If we find a spider in the class, I capture it, we look at it and then release it outside, saying “have a nice life spider!”.  If we see a bee on a flower, we watch carefully and discuss what he is doing (gathering pollen, helping the plants thrive and eventually making honey - how amazing and grateful we are! That honey tasted so good on our waffles!) and that this is very important work! If we see a roly-poly walking along the path we, of course, stop everything we are doing, crouch down low and watch intently his every move.  

Growing accustomed to this policy I have observed children running aimlessly through the playground, only to find a bug upon the path, stop and investigate, and then awkwardly, as only a toddler can do, jump over the bug so as not to disturb its path, culminating in a most beautiful act of uncontrollable curiosity, self-control and respect.

Not everyone is quite this comfortable with bugs. Many adults initial reactions to insects is to kill them, stomp on them, etc. and children pick up on this, fast. By being so quick to kill, even the smallest of creatures, we are creating a huge disservice to our children.  

*praying mantis nymphs for our garden

*praying mantis nymphs for our garden

Our children deserve to understand that insects are alive and are a very important part of our natural world. In fact, we as humans could not exist without the bugs, insects and creepy-crawlies of the world. Even if this seems small, it is one extra way of helping your child respect and understand the natural world, something that is direly needed on our planet.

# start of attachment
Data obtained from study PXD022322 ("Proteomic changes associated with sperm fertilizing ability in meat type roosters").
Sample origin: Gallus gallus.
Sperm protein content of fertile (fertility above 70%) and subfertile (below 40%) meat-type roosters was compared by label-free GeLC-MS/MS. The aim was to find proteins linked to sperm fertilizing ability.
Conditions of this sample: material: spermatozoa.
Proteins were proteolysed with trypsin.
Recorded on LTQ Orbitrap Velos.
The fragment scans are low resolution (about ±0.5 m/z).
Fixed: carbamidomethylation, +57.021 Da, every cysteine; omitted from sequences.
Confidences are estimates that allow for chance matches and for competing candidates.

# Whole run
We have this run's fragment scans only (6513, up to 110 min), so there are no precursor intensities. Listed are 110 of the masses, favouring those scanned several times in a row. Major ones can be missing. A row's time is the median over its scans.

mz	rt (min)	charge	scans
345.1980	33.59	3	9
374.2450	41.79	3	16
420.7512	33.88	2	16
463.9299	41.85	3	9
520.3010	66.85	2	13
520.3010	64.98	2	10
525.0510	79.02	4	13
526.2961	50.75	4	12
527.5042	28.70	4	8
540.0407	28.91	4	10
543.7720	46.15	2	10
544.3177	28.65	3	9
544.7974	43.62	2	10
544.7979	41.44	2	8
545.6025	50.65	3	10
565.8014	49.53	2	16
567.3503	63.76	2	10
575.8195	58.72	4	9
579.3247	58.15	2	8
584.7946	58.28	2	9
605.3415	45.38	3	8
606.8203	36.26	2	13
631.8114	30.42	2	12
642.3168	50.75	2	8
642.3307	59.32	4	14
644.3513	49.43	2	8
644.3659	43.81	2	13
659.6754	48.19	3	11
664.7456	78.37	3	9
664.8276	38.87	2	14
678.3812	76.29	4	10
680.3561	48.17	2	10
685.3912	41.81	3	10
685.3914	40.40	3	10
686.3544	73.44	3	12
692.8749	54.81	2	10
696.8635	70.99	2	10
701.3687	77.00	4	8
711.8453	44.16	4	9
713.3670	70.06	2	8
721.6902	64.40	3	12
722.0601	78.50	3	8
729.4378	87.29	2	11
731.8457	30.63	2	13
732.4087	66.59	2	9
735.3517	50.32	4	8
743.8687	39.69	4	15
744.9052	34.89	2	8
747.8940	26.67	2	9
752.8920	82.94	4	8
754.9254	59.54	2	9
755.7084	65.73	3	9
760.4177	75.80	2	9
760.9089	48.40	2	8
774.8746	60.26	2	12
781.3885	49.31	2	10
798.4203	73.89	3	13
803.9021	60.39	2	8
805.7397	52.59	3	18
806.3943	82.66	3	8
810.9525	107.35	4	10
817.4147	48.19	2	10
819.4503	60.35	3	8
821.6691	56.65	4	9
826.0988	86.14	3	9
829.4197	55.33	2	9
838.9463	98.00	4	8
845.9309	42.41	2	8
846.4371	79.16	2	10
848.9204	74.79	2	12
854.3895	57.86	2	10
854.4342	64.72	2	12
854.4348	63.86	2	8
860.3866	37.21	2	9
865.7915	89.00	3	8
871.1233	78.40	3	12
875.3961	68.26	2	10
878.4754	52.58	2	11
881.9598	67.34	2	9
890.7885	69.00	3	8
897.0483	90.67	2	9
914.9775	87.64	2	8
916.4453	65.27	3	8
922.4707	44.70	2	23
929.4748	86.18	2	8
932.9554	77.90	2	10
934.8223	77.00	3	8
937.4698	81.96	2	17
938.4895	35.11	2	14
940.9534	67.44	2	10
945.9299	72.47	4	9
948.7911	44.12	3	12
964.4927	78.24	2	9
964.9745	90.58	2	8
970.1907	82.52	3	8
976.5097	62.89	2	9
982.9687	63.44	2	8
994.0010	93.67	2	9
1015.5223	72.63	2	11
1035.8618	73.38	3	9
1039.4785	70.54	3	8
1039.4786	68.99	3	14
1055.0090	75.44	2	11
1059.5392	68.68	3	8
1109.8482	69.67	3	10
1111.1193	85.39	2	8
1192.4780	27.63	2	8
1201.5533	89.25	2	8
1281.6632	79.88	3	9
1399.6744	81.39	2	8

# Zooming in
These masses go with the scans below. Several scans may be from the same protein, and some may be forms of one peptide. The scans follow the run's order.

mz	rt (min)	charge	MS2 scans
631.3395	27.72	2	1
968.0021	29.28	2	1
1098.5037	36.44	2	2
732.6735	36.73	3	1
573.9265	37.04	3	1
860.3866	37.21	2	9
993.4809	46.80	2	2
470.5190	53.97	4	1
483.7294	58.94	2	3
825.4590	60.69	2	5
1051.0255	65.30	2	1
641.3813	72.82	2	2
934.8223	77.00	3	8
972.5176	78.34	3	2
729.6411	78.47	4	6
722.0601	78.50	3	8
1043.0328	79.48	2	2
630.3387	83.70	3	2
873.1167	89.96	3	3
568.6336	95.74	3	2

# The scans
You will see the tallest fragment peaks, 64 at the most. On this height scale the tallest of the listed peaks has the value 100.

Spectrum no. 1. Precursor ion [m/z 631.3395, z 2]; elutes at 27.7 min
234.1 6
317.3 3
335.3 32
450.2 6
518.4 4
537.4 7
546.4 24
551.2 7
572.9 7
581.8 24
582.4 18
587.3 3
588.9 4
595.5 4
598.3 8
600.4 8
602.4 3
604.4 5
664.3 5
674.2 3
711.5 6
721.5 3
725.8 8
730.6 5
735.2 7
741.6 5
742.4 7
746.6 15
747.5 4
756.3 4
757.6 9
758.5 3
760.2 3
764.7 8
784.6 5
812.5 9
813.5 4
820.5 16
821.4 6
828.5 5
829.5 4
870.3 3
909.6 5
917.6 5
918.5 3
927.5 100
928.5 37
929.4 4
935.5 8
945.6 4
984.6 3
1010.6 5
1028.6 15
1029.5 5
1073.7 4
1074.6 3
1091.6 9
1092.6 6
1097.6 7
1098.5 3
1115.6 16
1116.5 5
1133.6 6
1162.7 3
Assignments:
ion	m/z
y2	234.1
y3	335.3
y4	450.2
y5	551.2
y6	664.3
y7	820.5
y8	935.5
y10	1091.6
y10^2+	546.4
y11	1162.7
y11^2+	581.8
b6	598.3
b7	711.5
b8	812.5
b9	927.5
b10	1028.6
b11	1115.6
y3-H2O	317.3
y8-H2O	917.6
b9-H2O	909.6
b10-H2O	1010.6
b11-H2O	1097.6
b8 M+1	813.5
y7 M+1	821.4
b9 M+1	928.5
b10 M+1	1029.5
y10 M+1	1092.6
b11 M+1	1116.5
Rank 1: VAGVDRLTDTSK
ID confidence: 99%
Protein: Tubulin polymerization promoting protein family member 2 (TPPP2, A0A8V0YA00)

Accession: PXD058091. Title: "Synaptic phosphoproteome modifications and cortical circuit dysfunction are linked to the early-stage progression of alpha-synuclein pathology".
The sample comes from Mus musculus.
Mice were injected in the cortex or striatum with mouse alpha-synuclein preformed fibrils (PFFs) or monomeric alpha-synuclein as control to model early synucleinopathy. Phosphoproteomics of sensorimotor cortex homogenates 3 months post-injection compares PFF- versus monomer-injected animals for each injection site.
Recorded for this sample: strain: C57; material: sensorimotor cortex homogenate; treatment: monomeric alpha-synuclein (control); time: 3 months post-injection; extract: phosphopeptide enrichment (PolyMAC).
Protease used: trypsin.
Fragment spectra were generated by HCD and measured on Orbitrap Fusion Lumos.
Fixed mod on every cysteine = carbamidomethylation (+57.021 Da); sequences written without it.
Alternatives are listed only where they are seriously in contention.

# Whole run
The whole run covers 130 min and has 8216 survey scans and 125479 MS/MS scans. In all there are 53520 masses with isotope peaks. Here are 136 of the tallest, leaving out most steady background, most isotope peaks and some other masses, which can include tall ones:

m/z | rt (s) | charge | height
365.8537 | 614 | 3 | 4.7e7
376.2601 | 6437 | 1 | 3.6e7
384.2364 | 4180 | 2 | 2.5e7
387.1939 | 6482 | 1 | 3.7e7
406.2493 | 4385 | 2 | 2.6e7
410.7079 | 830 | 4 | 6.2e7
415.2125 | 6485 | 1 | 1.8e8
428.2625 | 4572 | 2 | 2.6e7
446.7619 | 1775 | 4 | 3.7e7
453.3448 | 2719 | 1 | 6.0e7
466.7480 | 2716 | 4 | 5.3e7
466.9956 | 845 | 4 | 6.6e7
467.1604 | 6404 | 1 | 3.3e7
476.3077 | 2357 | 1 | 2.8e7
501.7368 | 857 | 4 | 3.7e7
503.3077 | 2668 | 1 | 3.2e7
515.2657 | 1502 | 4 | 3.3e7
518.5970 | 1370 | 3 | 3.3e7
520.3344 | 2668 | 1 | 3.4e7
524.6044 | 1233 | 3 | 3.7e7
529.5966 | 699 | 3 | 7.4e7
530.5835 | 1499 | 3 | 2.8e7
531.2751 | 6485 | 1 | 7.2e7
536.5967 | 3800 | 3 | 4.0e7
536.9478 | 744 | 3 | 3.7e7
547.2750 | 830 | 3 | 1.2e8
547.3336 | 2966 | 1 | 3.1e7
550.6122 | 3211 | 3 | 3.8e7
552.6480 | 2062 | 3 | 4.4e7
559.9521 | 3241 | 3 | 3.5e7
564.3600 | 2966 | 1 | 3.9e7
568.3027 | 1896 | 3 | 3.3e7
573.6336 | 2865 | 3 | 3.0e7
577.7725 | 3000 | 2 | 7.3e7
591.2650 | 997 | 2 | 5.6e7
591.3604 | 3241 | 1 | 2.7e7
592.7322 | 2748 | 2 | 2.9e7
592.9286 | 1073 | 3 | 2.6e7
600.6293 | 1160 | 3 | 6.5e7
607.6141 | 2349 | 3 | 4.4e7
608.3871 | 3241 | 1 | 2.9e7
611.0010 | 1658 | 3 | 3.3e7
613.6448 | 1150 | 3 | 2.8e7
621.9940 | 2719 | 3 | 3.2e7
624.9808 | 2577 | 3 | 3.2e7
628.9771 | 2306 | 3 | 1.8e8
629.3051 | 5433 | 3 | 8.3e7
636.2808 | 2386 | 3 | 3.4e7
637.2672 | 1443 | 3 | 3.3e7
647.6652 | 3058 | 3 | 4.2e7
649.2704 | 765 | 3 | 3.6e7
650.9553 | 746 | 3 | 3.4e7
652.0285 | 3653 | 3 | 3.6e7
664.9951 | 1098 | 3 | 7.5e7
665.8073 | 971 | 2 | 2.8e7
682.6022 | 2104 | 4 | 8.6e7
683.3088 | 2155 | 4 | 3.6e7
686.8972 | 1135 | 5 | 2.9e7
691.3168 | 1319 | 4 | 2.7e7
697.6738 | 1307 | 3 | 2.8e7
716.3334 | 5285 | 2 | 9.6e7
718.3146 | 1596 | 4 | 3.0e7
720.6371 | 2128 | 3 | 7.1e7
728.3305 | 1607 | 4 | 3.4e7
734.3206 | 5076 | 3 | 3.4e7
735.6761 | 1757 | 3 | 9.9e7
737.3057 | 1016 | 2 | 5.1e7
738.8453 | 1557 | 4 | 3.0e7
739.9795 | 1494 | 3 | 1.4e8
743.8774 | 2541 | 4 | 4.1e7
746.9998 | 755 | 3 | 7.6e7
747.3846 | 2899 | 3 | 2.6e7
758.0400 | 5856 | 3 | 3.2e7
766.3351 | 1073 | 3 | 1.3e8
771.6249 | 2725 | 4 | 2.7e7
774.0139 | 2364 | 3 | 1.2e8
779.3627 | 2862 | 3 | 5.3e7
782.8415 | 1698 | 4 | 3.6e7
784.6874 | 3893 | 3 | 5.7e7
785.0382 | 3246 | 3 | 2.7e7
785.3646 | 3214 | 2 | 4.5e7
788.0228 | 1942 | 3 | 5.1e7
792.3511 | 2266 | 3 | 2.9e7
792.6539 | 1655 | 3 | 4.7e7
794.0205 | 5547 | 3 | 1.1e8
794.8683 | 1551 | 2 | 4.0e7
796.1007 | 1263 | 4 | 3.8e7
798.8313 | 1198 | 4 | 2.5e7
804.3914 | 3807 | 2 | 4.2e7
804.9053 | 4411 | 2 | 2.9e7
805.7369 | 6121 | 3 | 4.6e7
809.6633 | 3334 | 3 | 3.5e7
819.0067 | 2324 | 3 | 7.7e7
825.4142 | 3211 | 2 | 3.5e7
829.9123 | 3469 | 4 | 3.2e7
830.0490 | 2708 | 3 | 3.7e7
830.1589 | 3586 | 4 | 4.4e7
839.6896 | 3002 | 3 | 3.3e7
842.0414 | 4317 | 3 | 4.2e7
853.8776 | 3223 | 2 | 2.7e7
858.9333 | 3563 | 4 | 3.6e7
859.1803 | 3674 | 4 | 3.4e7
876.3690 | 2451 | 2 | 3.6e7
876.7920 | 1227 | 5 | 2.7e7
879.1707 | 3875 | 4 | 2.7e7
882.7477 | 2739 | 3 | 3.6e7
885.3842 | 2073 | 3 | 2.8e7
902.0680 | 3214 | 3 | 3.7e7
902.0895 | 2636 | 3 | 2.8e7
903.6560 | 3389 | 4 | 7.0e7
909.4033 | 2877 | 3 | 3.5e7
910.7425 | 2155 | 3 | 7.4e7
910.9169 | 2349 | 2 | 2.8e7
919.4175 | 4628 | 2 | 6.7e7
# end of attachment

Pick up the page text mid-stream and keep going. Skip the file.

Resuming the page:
If you are squeamish about bugs, I recommend doing what I did; find the beauty in the creatures with your child. Get down low and watch and see what your child sees from their perspective.

It just may change your point of view.

Bugs - Respect them, we will.


Fear and Lies - "Okay, Bye, I’m Leaving Without You."

 This is one of those statements that crushes me when I hear it spoken to a child. Like, I can feel my spirit ache for the spirit of the child in this moment. While this statement can be effective, I want to challenge you to take a moment to think about two ways it will impact your child:

  1. Fear